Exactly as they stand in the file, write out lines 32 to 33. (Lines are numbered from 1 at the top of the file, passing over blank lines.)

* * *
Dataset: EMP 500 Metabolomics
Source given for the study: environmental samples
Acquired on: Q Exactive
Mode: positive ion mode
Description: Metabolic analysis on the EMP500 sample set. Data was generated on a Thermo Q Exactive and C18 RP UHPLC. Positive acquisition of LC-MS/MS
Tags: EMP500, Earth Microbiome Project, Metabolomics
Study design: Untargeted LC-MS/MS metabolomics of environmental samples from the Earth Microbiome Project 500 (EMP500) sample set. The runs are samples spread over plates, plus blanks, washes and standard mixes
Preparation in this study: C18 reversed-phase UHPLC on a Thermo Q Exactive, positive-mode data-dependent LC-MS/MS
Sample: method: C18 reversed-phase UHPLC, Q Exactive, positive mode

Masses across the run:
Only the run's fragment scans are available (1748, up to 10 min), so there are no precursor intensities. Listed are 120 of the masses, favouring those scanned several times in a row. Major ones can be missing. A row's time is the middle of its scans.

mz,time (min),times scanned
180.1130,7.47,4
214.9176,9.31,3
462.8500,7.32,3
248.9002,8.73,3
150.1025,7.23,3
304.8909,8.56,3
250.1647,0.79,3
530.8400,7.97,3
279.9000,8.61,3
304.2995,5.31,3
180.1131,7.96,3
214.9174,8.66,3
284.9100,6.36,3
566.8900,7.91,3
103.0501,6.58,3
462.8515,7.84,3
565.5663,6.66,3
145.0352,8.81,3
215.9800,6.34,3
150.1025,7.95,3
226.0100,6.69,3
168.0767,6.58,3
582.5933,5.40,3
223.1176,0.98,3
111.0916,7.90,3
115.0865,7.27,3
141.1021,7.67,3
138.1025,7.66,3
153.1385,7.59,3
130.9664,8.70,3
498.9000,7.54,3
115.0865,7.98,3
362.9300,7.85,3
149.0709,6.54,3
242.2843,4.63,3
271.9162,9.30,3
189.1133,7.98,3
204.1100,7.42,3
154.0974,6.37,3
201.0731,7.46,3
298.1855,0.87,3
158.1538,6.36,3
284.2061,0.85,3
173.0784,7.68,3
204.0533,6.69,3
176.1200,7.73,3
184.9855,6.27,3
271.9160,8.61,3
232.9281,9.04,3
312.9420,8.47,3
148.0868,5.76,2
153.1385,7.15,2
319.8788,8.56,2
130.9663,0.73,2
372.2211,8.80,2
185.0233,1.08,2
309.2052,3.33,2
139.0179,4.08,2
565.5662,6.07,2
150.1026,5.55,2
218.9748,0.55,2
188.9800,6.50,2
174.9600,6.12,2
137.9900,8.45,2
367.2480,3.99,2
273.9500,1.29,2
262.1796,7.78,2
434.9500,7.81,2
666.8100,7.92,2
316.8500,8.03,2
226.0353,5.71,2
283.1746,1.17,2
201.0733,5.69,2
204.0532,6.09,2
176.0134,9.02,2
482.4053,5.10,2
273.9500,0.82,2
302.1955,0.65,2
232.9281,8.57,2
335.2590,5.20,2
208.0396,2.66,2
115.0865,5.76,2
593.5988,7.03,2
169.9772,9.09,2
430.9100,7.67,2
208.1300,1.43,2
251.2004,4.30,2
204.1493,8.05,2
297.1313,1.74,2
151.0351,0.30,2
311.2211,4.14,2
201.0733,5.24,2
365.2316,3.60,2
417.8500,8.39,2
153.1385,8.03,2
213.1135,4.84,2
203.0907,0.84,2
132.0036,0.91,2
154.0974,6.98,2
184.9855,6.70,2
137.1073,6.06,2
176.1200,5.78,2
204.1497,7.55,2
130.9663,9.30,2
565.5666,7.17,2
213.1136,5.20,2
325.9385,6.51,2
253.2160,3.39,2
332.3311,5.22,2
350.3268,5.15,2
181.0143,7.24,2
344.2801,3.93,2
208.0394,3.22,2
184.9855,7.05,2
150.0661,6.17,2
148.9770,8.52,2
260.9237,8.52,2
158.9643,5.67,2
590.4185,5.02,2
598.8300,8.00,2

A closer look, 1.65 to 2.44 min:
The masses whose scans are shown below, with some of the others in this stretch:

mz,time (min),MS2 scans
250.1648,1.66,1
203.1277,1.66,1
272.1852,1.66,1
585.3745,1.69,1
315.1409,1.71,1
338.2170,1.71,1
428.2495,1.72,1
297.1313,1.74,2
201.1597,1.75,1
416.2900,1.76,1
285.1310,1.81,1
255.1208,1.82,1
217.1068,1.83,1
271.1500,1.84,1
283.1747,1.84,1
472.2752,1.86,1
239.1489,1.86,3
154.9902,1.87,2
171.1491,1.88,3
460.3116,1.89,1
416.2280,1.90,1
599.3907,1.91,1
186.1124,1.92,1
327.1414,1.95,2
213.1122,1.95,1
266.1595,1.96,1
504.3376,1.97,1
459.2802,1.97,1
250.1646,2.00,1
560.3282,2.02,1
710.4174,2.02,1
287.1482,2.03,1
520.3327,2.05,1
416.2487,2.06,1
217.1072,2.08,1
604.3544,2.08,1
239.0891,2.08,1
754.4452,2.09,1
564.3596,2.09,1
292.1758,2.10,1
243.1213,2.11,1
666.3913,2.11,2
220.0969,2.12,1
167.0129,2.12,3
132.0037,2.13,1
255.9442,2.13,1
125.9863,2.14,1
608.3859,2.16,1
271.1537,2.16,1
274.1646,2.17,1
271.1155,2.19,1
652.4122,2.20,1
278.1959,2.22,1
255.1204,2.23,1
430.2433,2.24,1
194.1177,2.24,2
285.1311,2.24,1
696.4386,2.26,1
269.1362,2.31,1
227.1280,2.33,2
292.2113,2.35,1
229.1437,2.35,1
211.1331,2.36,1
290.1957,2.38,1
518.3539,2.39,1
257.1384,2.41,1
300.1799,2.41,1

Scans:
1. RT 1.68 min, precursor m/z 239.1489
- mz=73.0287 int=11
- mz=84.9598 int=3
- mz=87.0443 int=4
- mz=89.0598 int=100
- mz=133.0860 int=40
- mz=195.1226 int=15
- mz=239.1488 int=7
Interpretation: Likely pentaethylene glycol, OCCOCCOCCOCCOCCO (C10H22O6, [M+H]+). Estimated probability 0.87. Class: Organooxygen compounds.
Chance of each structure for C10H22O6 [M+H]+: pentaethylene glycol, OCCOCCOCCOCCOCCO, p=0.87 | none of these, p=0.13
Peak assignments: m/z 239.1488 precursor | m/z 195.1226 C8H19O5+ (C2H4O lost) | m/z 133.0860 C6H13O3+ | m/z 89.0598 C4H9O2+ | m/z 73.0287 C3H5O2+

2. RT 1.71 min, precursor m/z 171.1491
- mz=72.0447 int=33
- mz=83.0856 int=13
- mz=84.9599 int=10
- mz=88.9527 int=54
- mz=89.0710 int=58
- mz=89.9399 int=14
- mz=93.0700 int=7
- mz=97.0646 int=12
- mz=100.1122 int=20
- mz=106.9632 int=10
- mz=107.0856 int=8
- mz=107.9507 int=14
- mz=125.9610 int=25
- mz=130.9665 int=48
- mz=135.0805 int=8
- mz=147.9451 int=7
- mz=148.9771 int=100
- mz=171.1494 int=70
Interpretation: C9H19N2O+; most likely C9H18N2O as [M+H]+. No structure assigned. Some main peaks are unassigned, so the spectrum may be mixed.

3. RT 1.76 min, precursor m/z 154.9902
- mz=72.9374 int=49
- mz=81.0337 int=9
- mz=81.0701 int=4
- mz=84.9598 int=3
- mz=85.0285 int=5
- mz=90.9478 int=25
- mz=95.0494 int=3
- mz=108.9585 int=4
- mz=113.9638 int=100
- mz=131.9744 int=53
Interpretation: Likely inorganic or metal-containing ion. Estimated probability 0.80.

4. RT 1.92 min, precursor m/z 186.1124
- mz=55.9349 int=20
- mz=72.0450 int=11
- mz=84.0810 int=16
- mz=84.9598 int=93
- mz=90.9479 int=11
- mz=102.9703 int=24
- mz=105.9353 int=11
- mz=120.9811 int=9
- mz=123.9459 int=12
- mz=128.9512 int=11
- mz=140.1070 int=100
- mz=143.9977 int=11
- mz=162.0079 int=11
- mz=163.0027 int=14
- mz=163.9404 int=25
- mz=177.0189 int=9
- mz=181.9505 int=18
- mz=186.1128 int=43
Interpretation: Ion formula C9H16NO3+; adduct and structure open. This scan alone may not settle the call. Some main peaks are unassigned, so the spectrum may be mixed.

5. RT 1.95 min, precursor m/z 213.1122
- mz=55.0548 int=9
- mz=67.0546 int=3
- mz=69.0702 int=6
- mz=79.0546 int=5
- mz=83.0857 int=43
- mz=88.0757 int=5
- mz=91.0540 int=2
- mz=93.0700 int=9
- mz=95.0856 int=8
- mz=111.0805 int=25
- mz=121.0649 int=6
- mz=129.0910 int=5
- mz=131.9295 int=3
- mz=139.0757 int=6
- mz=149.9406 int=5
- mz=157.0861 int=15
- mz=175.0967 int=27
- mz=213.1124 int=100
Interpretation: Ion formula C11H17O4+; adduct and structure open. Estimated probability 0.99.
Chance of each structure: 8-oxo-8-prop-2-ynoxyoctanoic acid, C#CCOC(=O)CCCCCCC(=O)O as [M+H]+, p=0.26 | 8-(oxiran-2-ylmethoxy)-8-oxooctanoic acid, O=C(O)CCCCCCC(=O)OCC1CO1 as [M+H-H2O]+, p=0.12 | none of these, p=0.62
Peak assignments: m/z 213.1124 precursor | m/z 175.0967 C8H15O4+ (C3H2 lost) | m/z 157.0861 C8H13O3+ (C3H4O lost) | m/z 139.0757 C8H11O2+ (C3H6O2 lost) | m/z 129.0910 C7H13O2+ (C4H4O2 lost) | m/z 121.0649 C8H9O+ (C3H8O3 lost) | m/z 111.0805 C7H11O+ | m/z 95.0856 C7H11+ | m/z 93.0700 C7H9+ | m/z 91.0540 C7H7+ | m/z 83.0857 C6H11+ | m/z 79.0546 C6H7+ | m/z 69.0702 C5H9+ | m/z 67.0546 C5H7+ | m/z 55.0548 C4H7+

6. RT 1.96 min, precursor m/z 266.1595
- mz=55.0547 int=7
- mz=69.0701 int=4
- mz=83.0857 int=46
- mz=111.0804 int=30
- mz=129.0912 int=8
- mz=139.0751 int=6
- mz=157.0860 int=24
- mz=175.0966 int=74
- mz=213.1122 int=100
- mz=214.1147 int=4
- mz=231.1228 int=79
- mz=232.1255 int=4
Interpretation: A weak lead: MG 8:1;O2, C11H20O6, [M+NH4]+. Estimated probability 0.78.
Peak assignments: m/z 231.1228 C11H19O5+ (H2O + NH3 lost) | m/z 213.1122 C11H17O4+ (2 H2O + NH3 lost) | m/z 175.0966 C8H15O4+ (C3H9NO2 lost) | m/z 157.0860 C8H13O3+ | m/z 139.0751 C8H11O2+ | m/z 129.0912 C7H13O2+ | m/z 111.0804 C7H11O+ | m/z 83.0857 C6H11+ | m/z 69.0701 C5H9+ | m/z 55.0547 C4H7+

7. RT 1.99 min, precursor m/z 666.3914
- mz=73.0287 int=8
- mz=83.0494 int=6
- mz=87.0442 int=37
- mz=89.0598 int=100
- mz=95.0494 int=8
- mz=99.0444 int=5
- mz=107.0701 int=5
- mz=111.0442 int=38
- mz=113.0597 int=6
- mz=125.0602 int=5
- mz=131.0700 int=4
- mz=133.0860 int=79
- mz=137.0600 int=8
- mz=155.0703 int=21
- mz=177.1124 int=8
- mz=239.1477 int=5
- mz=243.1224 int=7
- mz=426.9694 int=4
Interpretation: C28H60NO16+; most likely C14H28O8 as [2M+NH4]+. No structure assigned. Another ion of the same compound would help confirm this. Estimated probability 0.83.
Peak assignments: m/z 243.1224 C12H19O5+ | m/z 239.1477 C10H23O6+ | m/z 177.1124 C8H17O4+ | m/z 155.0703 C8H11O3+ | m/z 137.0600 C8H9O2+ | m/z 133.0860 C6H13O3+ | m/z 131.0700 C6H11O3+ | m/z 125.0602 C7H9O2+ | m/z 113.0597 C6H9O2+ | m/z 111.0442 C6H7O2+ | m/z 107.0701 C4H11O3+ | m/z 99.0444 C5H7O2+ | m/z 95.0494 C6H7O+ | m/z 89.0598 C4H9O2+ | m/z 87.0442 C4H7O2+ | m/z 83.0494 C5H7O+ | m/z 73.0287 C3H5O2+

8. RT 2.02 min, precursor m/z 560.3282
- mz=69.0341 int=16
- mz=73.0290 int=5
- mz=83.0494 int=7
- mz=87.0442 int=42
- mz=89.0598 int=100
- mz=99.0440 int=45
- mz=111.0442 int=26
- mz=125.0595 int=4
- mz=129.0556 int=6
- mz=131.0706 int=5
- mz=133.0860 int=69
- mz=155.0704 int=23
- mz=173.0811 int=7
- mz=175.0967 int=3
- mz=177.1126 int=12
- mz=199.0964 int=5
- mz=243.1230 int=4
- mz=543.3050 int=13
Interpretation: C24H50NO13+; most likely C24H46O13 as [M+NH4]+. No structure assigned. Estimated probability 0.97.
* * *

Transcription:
150.1025,7.95,3
226.0100,6.69,3